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Soil, land care and environmental research
RESEARCH ARTICLE

Soil carbon sequestration rates and associated economic costs for farming systems of south-eastern Australia

Peter R. Grace A F , John Antle B , Stephen Ogle C , Keith Paustian C D and Bruno Basso E A

A Institute for Sustainable Resources, Queensland University of Technology, GPO Box 2434, Brisbane, Qld 4000, Australia.

B Department of Agricultural and Resource Economics, Oregon State University, Corvallis, OR 97331-3601, USA.

C Natural Resource Ecology Laboratory, Colorado State University, Fort Collins, CO 80523, USA.

D Department of Soil and Crop Sciences, Colorado State University, Fort Collins, CO 80523, USA.

E University of Basilicata, Via Ateneo Lucano, 10-85100 Potenza, Italy.

F Corresponding author. Email: pr.grace@qut.edu.au

Australian Journal of Soil Research 48(8) 720-729 http://dx.doi.org/10.1071/SR10063
Submitted: 14 March 2010  Accepted: 25 June 2010   Published: 19 November 2010

Abstract

Soil organic carbon (C) sequestration rates based on the Intergovernmental Panel for Climate Change (IPCC) methodology were combined with local economic data to simulate the economic potential for C sequestration in response to conservation tillage in the six agro-ecological zones within the Southern Region of the Australian grains industry. The net C sequestration rate over 20 years for the Southern Region (which includes discounting for associated greenhouse gases) is estimated to be 3.6 or 6.3 Mg C/ha after converting to either minimum or no-tillage practices, respectively, with no-till practices estimated to return 75% more carbon on average than minimum tillage. The highest net gains in C per ha are realised when converting from conventional to no-tillage practices in the high-activity clay soils of the High Rainfall and Wimmera agro-ecological zones. On the basis of total area available for change, the Slopes agro-ecological zone offers the highest net returns, potentially sequestering an additional 7.1 Mt C under no-tillage scenario over 20 years.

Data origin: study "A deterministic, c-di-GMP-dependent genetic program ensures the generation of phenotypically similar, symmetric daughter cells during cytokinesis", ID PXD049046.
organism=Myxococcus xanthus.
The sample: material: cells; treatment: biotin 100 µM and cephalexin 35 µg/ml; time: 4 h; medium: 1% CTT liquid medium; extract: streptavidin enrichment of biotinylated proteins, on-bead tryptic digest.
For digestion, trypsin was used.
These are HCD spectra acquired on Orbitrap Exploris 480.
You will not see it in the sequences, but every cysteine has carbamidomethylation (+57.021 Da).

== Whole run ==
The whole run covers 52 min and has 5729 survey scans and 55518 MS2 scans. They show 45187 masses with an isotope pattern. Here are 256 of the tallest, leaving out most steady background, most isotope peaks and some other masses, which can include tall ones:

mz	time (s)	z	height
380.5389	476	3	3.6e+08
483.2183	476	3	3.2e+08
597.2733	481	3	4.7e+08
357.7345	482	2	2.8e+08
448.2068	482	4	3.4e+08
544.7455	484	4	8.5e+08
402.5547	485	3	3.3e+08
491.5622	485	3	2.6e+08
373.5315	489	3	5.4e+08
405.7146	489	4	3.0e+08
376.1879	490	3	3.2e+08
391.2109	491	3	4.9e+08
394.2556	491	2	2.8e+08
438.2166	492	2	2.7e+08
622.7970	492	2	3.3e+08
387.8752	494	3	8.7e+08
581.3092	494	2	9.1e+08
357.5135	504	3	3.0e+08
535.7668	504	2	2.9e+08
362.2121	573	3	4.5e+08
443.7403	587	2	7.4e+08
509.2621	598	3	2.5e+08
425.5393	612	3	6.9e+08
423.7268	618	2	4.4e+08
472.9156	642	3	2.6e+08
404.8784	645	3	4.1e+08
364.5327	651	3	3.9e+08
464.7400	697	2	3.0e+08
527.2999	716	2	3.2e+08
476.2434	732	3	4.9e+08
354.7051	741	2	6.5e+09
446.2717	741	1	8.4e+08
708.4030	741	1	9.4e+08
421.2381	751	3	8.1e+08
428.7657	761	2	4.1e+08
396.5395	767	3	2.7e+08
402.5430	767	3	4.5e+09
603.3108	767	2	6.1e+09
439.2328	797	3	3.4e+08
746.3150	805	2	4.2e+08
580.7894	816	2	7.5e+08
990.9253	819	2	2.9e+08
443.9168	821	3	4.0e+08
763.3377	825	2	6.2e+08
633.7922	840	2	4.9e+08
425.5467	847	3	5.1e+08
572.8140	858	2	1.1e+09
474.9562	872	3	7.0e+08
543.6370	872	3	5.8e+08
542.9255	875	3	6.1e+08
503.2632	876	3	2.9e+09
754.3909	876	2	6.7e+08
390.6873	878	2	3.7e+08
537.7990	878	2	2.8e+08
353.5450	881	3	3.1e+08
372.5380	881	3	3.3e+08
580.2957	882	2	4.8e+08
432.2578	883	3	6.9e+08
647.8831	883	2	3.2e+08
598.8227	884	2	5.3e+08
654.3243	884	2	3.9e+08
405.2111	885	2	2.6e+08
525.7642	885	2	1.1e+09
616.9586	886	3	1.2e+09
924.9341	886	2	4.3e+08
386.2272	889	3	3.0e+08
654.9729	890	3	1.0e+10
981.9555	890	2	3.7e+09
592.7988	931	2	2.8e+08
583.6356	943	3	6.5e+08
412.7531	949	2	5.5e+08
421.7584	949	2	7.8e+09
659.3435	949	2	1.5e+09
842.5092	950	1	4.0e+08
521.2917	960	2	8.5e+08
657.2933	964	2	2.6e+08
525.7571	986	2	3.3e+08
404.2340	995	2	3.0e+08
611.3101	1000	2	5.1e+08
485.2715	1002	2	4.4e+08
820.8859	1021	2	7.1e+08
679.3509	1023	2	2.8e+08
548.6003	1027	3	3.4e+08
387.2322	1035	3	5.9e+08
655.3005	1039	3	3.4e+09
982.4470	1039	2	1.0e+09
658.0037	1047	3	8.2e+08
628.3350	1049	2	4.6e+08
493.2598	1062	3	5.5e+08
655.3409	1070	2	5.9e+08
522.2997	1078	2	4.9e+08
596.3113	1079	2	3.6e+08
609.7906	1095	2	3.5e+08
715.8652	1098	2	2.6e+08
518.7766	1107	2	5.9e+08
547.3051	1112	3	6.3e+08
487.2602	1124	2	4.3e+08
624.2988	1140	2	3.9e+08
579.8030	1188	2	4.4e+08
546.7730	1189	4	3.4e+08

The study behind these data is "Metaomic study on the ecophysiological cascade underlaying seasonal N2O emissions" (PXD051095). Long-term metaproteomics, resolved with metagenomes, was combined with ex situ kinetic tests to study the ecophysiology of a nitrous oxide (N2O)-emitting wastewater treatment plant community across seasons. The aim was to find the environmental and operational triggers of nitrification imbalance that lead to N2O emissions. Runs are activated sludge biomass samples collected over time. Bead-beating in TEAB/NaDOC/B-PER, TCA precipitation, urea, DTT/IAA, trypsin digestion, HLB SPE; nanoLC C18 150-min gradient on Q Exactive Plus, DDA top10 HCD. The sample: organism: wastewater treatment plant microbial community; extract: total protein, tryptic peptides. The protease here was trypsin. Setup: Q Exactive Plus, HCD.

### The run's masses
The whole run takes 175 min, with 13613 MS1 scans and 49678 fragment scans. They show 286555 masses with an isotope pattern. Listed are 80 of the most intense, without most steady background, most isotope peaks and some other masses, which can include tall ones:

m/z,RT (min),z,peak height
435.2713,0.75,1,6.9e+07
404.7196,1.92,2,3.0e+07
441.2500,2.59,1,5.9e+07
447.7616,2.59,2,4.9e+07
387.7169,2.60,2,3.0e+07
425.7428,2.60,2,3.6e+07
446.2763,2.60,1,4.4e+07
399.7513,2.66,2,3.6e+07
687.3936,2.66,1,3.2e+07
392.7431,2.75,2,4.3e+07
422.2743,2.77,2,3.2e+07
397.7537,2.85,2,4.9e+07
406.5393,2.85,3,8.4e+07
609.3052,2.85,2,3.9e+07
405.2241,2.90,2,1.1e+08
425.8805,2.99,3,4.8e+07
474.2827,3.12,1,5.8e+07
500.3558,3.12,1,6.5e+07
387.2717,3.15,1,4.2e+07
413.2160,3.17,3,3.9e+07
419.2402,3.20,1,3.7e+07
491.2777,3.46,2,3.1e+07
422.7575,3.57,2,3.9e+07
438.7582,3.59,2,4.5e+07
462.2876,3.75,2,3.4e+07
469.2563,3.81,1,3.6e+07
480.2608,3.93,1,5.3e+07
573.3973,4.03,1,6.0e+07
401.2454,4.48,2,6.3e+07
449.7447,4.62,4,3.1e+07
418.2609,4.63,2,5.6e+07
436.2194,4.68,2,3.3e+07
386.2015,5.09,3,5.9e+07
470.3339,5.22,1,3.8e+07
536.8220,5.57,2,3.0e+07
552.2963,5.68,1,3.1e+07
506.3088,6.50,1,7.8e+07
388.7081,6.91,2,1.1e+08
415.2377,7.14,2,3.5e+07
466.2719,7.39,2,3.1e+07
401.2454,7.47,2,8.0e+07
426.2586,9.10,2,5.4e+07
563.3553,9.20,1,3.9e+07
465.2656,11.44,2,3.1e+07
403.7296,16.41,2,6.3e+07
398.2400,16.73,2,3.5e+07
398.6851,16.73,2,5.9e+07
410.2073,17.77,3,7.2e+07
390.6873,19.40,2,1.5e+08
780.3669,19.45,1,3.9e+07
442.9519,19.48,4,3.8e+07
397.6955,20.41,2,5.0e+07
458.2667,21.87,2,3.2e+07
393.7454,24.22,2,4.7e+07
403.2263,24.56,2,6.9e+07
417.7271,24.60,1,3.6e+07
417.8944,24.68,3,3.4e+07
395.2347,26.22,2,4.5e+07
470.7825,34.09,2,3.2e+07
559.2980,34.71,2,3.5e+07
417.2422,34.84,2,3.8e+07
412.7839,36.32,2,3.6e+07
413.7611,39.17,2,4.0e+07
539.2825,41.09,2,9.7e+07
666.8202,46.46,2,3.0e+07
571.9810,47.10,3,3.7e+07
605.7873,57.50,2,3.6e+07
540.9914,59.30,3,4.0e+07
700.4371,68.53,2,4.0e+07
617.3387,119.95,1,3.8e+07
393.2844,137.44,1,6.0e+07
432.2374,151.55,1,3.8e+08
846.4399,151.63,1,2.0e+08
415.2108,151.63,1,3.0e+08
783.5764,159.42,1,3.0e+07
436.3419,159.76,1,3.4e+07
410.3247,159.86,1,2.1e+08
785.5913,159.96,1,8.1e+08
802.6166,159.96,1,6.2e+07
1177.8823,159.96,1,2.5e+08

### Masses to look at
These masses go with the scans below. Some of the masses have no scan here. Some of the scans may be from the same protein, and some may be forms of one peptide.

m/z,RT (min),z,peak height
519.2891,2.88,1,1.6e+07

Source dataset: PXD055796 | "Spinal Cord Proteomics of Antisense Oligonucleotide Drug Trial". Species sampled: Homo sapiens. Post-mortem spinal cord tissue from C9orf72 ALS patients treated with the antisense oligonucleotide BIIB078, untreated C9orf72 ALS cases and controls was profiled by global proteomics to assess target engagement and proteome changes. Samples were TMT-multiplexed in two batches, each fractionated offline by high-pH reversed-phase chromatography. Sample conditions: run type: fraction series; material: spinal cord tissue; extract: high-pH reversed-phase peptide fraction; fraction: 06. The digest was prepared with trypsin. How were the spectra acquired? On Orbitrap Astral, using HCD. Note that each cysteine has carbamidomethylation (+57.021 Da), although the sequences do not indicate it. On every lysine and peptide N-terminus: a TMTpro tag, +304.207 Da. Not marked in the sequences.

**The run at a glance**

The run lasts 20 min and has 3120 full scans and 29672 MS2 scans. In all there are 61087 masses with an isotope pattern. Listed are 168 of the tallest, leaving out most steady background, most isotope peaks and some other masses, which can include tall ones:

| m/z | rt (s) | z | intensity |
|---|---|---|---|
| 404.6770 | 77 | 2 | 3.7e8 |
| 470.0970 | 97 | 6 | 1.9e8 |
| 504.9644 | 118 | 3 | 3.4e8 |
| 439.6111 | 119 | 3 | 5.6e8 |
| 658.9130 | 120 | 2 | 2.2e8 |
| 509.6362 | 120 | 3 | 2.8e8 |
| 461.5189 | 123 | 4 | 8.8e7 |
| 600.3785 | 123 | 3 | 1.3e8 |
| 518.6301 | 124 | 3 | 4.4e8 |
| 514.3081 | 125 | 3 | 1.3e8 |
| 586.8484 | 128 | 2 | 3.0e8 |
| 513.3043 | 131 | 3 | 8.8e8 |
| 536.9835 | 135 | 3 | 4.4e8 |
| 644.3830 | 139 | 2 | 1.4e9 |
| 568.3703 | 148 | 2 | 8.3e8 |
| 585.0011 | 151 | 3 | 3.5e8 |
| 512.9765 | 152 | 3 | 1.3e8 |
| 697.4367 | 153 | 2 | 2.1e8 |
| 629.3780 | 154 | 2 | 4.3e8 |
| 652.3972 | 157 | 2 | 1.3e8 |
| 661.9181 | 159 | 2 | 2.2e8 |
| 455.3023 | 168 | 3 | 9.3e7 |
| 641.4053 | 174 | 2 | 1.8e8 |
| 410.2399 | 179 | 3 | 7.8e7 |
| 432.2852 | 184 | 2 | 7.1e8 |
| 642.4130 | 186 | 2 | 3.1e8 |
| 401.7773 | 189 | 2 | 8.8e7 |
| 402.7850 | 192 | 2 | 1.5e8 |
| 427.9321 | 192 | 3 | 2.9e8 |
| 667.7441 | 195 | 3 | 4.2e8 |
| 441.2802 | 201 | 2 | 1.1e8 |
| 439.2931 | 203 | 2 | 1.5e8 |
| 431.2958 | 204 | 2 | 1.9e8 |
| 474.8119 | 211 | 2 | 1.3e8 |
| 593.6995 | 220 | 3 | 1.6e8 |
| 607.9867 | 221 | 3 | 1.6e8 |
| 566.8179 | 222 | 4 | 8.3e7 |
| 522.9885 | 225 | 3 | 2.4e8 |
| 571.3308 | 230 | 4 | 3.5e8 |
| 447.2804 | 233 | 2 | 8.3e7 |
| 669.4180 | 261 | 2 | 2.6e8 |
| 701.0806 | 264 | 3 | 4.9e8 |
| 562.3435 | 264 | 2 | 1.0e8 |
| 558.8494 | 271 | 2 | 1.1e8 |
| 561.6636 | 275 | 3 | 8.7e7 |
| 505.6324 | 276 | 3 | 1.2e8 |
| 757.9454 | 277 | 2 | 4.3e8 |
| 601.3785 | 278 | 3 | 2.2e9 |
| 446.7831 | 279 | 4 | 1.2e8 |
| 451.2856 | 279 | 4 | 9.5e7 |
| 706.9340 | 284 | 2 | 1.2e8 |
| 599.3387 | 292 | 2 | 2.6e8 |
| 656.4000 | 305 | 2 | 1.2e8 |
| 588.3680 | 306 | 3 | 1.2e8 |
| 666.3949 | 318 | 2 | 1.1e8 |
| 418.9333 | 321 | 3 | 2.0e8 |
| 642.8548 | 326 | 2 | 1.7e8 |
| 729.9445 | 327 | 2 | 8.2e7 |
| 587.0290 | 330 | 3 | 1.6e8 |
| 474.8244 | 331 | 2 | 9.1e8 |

The economic analysis was summarised as C supply curves for each of the 6 zones expressing the total additional C accumulated over 20 years for a price per t C sequestered ranging from zero to AU$200. For a price of $50/Mg C, a total of 427 000 Mg C would be sequestered over 20 years across the Southern Region, <5% of the simulated C sequestration potential of 9.1 Mt for the region. The Wimmera and Mid-North offer the largest gains in C under minimum tillage over 20 years of all zones for all C prices. For the no-tillage scenario, for a price of $50/Mg C, 1.74 Mt C would be sequestered over 20 years across the Southern Region, <10% of the simulated C sequestration potential of 18.6 Mt for the region over 20 years. The Slopes agro-ecological zone offers the best return in C over 20 years under no-tillage for all C prices. The Mallee offers the least return for both minimum and no-tillage scenarios. At a price of $200/Mg C, the transition from conventional tillage to minimum or no-tillage practices will only realise 19% and 33%, respectively, of the total biogeochemical sequestration potential of crop and pasture systems of the Southern Region over a 20-year period.

Additional keywords: carbon sequestration, conservation tillage, economics, greenhouse gases.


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